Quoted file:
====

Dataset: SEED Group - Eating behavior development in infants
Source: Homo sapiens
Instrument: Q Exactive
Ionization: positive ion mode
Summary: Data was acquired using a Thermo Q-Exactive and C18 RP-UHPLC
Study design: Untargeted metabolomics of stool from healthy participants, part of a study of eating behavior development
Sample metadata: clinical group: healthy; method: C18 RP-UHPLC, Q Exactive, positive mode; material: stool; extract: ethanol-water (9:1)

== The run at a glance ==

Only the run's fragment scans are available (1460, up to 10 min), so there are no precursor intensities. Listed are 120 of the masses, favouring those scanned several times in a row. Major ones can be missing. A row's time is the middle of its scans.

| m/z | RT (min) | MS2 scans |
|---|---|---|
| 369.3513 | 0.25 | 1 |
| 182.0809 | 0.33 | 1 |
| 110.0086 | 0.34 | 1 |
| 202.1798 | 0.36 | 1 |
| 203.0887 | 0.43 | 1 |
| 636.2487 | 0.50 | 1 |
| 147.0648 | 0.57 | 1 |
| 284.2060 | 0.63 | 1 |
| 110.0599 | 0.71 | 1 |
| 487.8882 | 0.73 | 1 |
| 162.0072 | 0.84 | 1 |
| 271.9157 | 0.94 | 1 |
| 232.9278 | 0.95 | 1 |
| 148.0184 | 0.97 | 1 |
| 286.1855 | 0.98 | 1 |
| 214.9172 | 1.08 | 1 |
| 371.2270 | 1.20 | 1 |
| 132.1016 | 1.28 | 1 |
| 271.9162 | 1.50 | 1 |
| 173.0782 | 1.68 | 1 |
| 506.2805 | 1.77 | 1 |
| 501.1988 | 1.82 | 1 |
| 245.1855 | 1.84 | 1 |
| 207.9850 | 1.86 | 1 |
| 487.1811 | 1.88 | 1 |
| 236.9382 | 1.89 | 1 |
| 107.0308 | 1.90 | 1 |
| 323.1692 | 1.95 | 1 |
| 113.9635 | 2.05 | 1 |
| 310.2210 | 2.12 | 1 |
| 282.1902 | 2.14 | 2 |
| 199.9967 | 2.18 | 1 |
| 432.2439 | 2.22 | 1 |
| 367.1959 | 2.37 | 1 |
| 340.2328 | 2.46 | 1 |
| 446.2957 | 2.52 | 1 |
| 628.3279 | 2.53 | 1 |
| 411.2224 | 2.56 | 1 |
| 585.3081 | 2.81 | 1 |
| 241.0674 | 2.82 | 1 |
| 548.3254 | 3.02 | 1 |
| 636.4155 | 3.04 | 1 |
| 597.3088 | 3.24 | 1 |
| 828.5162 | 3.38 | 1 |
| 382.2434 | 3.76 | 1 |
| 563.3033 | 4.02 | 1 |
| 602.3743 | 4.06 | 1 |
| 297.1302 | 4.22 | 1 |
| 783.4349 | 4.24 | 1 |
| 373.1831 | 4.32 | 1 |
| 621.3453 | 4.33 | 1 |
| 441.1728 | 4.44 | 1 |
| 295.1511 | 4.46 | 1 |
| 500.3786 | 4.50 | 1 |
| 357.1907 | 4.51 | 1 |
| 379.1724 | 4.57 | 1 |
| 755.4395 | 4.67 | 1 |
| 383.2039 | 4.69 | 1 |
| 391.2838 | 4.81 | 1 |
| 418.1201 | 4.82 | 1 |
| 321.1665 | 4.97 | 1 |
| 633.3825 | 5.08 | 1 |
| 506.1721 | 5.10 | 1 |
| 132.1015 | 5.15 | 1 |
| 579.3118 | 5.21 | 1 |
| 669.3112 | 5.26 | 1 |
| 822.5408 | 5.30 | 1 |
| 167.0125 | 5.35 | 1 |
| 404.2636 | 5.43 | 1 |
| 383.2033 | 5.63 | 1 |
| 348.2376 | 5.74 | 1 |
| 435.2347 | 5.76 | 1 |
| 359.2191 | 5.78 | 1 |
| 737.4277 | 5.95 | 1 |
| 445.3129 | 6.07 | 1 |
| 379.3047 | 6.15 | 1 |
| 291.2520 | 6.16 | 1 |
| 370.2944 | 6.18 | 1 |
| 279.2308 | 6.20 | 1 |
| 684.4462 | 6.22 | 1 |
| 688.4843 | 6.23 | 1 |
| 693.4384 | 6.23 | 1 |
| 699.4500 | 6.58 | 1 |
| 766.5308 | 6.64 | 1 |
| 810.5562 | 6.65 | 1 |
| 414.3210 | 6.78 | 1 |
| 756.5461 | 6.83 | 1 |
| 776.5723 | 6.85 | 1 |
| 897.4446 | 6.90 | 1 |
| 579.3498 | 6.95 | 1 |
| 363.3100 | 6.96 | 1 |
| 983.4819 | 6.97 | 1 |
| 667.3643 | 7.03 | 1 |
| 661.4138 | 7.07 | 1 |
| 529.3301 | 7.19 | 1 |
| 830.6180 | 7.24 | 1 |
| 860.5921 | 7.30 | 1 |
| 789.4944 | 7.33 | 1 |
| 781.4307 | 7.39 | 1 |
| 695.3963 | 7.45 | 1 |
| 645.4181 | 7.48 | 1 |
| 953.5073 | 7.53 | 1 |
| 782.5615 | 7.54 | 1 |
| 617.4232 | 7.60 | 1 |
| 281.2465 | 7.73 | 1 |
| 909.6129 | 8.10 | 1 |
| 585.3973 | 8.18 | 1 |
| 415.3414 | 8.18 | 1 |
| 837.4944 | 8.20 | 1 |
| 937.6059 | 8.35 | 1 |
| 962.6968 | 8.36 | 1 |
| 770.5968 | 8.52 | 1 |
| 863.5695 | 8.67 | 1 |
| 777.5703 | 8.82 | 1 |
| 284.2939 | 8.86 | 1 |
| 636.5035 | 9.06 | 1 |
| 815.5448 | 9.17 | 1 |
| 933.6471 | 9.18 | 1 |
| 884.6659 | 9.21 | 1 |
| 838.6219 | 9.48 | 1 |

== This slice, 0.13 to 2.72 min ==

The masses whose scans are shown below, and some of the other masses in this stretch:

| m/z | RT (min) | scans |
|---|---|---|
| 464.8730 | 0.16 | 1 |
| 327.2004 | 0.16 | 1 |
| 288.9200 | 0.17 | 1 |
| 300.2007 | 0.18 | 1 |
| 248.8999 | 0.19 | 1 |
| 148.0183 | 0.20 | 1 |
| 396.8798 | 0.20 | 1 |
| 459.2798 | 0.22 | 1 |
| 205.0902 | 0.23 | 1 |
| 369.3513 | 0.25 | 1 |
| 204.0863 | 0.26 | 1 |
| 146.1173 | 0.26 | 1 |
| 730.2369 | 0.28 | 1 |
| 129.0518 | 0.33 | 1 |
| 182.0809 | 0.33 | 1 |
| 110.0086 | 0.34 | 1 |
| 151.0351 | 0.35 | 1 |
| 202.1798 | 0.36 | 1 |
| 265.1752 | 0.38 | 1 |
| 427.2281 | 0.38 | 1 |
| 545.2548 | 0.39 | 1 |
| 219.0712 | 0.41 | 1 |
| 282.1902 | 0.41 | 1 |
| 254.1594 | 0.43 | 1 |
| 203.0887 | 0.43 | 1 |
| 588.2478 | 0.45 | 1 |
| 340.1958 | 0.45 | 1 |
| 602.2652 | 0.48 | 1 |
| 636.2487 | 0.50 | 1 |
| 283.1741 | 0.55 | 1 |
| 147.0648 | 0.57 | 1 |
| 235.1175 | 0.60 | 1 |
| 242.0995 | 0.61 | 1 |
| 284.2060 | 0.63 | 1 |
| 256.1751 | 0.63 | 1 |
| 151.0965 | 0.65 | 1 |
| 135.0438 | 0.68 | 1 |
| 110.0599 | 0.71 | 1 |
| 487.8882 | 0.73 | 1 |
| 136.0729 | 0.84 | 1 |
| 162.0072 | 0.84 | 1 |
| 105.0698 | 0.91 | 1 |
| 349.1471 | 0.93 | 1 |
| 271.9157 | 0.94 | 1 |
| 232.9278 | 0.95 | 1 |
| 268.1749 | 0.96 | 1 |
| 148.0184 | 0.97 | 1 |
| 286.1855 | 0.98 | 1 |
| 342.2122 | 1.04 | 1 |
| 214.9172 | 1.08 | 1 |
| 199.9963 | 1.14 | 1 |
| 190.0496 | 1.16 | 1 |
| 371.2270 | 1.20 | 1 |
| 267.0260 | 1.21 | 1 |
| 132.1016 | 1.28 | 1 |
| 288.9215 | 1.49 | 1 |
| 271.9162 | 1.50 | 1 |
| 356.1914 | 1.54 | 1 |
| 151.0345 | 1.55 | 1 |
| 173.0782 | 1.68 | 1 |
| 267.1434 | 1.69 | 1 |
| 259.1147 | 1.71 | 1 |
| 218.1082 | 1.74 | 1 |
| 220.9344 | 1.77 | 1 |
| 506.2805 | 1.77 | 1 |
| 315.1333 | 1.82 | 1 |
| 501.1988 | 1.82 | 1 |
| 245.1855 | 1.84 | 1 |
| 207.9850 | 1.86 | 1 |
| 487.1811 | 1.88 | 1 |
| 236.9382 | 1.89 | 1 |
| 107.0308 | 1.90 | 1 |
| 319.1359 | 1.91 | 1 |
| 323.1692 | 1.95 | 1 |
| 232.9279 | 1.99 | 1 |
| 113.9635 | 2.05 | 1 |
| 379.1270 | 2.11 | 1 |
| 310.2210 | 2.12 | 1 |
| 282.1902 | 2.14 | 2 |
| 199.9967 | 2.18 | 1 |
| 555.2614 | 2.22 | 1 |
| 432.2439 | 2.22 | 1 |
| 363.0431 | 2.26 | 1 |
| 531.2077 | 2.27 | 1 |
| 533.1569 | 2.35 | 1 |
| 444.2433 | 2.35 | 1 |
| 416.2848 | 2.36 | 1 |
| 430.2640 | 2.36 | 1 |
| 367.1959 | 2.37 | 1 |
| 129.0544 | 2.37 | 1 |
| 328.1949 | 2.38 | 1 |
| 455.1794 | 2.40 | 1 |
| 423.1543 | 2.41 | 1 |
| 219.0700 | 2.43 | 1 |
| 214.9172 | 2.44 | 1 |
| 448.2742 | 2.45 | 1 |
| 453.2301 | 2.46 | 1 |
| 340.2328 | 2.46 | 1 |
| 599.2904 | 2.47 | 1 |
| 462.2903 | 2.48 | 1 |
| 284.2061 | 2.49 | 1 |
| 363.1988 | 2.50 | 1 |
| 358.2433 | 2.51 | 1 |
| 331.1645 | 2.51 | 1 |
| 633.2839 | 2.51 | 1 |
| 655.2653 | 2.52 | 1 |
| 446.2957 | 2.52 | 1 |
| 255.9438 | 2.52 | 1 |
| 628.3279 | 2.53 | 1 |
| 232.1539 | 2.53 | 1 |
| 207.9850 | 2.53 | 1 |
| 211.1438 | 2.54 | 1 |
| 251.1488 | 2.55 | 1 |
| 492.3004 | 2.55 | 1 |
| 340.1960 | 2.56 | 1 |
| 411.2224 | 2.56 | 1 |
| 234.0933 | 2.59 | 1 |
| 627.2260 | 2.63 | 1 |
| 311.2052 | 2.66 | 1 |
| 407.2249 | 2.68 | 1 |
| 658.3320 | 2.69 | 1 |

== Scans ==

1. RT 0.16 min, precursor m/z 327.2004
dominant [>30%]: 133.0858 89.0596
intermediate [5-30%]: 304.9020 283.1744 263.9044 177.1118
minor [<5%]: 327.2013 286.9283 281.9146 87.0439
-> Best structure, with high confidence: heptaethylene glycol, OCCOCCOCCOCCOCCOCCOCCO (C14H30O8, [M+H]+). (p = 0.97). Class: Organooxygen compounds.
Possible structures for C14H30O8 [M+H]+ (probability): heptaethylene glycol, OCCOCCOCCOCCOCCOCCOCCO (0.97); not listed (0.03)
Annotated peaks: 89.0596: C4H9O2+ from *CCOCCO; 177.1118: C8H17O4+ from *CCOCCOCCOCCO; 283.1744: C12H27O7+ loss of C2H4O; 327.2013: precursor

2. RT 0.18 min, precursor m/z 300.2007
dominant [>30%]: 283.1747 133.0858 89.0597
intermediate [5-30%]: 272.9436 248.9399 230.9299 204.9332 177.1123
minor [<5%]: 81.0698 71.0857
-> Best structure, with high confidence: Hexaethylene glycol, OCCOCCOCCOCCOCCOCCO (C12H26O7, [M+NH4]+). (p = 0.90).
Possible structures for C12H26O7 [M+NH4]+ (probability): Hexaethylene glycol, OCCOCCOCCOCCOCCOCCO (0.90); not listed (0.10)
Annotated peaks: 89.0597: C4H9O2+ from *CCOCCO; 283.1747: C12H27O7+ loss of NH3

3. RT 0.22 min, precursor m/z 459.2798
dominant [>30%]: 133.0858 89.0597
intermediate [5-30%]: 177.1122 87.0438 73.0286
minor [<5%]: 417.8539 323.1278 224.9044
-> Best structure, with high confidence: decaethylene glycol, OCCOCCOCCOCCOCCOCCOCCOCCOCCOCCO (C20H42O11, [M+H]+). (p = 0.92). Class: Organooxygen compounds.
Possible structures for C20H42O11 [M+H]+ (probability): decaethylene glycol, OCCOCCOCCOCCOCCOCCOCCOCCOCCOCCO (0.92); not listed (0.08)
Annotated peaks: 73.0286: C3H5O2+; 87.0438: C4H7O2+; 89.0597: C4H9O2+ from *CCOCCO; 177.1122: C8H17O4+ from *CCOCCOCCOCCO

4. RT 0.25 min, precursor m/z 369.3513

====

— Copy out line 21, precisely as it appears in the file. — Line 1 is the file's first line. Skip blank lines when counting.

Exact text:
| 487.8882 | 0.73 | 1 |